I was a solicitor. I trained in private practice and worked in the NHS, then did immigration and asylum law - which is probably how I’ve ended up in my current spokesperson role - and went off to work in the Scottish Parliament for a while. That led eventually to working in the ‘Yes Scotland’ headquarters. I was then recruited to work for the Coalition for Racial Equality and Rights in Glasgow. I was selected as a candidate but I didn’t think it was realistic I would be an MP. They agreed with me and recruited me.
7) What do you do to relax?
Big football fan, and love watching sport. I was a football referee for a while. When I got to 16, 17, even I had to accept I was rubbish at football but I could have a wee stab at being a referee because the standard of refereeing was rubbish. But once you’ve done your badges and are on the football park you realise how bloody difficult that job is. I was running the line for the juniors - which is a level below professional. A couple of my contemporaries you see refereeing in the SPL or Europe. I don’t envy them at all, it’s an incredibly tough job. I play the piano as well, which is a nice way to unwind.
8) If you could run any Government department, which would it be?
I’ve got a strong interest in home affairs so Secretary of State for the Home Office would be an interesting one. A one size fits all immigration policy isn’t doing us much favours in Scotland, and elsewhere in England I’m sure.
9) What is your favourite film?
The one I always loved growing up was Trainspotting. I quite like grim, social realism Ken Loach-type films. Kes, My Name Is Joe, Sweet 16, but I’m not a huge film fan.
10) Who is your favourite band/artist?
I’ll put a plug in for James Edwyn and The Borrowed Band. It just so happens my younger brother is the drummer. But they are genuinely very good. When I was younger it was all Oasis, that was the band I went to see more than any other and bought all the albums. I went to see them at Loch Lomond and much later on at Hampden Park.
11) What is the best thing about the House of Commons?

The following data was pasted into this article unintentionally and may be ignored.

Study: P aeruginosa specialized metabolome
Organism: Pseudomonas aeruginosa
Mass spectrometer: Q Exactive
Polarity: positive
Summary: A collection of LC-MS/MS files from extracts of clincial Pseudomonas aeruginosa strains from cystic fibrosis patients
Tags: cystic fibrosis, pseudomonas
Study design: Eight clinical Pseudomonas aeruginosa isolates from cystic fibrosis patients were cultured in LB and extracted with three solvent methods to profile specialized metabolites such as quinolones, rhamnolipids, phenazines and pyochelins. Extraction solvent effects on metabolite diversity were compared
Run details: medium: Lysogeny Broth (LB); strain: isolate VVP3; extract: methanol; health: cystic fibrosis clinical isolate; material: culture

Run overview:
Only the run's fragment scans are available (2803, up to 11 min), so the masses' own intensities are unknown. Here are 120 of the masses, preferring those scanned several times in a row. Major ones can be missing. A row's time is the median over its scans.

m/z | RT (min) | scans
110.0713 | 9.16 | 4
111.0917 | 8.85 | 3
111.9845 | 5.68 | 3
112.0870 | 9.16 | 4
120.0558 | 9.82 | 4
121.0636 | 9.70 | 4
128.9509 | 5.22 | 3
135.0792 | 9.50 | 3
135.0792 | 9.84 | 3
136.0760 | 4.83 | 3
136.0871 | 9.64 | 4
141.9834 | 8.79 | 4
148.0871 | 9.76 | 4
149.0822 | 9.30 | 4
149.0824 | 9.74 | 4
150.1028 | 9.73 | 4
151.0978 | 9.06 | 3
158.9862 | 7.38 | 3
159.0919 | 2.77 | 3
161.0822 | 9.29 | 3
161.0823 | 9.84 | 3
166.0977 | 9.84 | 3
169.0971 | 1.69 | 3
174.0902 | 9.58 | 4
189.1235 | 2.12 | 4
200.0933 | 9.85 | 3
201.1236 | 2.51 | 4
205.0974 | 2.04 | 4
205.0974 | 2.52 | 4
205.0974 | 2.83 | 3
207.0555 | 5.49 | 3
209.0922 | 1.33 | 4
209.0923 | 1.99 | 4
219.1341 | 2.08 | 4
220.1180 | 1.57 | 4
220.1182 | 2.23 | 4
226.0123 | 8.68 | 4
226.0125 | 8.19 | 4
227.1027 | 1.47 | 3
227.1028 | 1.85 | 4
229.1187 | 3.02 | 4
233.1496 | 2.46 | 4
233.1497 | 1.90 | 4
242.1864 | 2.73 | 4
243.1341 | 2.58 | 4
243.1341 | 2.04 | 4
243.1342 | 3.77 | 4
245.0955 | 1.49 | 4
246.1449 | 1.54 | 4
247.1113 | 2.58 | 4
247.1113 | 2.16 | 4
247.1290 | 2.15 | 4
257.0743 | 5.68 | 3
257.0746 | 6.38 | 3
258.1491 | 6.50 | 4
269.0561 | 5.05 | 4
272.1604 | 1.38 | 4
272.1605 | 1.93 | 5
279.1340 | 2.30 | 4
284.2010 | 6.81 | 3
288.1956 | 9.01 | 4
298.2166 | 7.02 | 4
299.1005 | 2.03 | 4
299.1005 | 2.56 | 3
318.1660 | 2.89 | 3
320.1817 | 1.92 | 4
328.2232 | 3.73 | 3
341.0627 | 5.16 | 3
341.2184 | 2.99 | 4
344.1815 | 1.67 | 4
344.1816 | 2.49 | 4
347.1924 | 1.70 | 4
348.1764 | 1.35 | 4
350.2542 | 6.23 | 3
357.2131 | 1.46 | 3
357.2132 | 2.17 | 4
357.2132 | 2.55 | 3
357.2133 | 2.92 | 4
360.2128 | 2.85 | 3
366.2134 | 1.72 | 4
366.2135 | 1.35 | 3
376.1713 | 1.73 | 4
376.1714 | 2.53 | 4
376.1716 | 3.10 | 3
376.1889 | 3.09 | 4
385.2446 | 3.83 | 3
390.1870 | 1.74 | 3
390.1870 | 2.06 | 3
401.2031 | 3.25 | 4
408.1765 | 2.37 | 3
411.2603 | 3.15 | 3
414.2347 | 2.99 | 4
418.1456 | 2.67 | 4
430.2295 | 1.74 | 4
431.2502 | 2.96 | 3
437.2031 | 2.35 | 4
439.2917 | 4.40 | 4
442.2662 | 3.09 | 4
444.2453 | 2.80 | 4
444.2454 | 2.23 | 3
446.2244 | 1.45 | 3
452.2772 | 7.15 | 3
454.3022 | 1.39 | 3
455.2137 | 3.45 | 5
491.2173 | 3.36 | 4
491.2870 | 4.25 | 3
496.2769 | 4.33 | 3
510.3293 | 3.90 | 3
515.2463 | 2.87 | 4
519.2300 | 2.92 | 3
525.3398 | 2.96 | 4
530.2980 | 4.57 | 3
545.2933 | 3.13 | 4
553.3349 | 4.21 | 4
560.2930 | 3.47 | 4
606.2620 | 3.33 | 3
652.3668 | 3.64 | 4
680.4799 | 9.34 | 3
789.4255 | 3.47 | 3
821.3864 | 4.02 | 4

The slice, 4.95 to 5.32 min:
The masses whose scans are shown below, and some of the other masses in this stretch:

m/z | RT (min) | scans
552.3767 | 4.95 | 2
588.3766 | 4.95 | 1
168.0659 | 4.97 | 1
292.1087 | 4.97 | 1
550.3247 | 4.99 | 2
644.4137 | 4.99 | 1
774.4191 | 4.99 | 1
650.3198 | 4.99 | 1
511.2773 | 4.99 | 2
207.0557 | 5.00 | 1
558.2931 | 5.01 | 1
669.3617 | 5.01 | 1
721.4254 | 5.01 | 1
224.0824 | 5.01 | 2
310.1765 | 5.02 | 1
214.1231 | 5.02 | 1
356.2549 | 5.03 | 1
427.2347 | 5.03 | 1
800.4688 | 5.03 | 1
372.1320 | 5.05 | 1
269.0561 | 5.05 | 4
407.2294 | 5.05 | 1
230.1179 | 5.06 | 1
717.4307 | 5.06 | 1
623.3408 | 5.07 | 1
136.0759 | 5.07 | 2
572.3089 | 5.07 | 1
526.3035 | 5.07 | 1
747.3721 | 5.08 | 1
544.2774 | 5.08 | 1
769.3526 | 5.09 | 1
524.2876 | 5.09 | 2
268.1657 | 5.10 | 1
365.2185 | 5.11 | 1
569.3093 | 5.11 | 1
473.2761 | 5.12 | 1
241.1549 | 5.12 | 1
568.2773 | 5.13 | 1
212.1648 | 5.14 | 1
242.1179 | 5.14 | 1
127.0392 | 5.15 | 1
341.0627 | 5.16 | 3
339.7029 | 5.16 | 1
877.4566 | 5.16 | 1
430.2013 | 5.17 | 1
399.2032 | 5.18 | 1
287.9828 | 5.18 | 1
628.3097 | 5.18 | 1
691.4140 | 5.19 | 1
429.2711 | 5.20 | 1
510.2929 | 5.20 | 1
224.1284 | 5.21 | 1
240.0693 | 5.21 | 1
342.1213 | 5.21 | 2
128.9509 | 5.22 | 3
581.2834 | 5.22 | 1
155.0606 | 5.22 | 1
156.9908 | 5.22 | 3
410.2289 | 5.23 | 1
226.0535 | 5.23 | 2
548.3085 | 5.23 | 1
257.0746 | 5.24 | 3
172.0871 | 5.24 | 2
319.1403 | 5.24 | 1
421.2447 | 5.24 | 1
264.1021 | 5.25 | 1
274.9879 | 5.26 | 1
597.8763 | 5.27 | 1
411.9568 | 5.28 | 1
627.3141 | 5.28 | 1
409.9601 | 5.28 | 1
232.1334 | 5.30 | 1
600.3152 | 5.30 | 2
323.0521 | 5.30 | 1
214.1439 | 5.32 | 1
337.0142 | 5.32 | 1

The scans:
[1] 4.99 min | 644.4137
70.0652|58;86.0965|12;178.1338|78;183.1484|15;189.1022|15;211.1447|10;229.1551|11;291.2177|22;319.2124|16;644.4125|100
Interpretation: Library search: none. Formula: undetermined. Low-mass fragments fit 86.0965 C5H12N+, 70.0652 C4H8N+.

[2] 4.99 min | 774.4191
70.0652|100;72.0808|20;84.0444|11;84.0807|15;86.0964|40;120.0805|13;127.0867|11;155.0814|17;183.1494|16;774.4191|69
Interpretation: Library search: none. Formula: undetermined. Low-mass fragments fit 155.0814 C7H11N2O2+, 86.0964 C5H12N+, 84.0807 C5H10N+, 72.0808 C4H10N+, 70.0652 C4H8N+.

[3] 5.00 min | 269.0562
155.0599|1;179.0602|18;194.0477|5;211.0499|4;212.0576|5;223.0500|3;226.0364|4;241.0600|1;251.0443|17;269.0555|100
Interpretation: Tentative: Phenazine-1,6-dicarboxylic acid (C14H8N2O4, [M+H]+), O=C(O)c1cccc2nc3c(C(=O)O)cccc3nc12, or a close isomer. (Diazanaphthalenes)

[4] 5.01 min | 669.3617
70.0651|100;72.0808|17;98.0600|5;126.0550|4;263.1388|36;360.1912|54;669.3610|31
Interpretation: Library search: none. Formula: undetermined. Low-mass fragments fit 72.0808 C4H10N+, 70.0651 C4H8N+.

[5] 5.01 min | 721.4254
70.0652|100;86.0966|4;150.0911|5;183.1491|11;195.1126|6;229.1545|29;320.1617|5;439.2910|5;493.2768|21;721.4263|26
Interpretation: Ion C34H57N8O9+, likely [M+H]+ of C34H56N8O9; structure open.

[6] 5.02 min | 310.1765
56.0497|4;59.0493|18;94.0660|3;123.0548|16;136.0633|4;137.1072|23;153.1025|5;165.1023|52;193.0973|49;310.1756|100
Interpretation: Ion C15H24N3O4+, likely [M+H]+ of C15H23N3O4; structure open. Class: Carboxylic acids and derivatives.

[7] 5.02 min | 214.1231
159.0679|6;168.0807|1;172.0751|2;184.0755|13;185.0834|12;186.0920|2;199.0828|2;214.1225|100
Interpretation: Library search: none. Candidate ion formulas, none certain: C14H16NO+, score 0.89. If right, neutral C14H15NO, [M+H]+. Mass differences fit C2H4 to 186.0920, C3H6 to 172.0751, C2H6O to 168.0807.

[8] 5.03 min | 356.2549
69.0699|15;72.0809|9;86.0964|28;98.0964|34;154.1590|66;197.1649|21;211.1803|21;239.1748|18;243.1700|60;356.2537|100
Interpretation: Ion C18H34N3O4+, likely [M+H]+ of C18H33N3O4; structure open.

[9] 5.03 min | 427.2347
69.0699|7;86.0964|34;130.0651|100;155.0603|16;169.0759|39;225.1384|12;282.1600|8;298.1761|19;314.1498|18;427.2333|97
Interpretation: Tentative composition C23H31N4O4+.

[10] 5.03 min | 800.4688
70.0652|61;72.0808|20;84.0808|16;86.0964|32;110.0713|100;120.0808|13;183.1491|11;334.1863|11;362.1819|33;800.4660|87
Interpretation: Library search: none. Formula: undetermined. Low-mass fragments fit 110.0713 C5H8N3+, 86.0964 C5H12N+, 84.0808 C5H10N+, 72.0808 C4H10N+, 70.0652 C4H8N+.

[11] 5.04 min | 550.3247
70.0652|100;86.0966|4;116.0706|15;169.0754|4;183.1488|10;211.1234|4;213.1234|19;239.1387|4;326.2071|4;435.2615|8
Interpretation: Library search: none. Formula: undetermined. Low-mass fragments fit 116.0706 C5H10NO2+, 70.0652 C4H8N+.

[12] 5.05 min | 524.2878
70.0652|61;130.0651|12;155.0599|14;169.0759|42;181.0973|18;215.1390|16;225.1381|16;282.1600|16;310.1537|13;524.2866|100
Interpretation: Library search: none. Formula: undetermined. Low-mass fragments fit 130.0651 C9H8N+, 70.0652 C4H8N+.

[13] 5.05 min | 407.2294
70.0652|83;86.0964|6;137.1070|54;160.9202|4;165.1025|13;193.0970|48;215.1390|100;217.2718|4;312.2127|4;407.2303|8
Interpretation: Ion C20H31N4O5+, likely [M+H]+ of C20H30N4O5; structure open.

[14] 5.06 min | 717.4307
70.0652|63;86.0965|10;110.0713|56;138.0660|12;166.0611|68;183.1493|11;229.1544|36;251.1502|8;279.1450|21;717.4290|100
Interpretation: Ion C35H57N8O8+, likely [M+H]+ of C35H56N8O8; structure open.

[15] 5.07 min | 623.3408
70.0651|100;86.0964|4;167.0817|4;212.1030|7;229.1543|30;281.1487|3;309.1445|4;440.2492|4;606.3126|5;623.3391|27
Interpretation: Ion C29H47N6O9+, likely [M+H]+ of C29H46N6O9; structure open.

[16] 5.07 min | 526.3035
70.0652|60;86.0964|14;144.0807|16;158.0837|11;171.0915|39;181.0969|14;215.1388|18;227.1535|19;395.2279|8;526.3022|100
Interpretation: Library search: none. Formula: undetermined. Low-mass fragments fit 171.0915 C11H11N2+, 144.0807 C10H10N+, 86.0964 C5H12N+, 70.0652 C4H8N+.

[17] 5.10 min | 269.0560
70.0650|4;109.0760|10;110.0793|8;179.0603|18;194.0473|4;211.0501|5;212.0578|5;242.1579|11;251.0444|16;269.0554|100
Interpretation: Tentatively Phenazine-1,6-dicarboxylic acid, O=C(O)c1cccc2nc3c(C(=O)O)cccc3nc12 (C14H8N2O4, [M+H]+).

There have been some good debates. Although there were a couple of people I’d quite like to strangle, the debate on the refugee crisis was quite thoughtful. The day MPs were paying tribute to Charles Kennedy - you could see why folk have respect for the place. It made me just about miss a vote and I ended up in a meeting of the (Tory backbench) 1922 (committee) by accident.
12) What is the worst thing about the House of Commons?
The voting procedure. Some of the procedures are archaic. I’m quite happy to respect traditions that are harmless. Some just provoke ridicule. Others are a waste of time. Why is it we were here until half-past-midnight voting on the EU Referendum Bill - but we could have had that done by half-past ten if we’d introduce electronic voting, for example
Procedure for introducing bills - it’s a bit like a pantomime, people bowing and answering weird questions. Bring it up to date. Folk looking at that are going to ask whether that’s a Parliament fit for the 21st century.
13) What is the one thing you would change about UK politics if you could?
The way politics is reported sometimes leaves a lot to be desired. So much is about personalities, talks of splits, newspapers pursuing an agenda without even giving a fair crack of the whip to the other side. I’m not expecting 50-50 balance in every newspaper but at least provide a fair representation of what the other side are saying, and in your leader say why that is nonsense. It affects the way politicians behave. It’s not a party thing - Ed Miliband got it in the neck big style, all the parties get it from different quarters.
14) What one reason would you give someone to visit your constituency?
You’ve got the new town Cumbernauld, which is an incredibly green town. Great walking routes, great cycling routes. The other part is a nice collection of villages with the beautiful Campsie Hills in the middle of it. It’s an ideal location - you can get to Edinburgh and Glasgow easily, equally you’re 20 minutes away from Loch Lomond and picture-esque parts of Scotland. Everything you could want on your doorstep.
15) What are the best and worst aspects of your personality?
If you spoke to my colleagues I think they’d say I was even-tempered, which can be a good thing. But maybe I could be pushy a bit more.Suggest a correction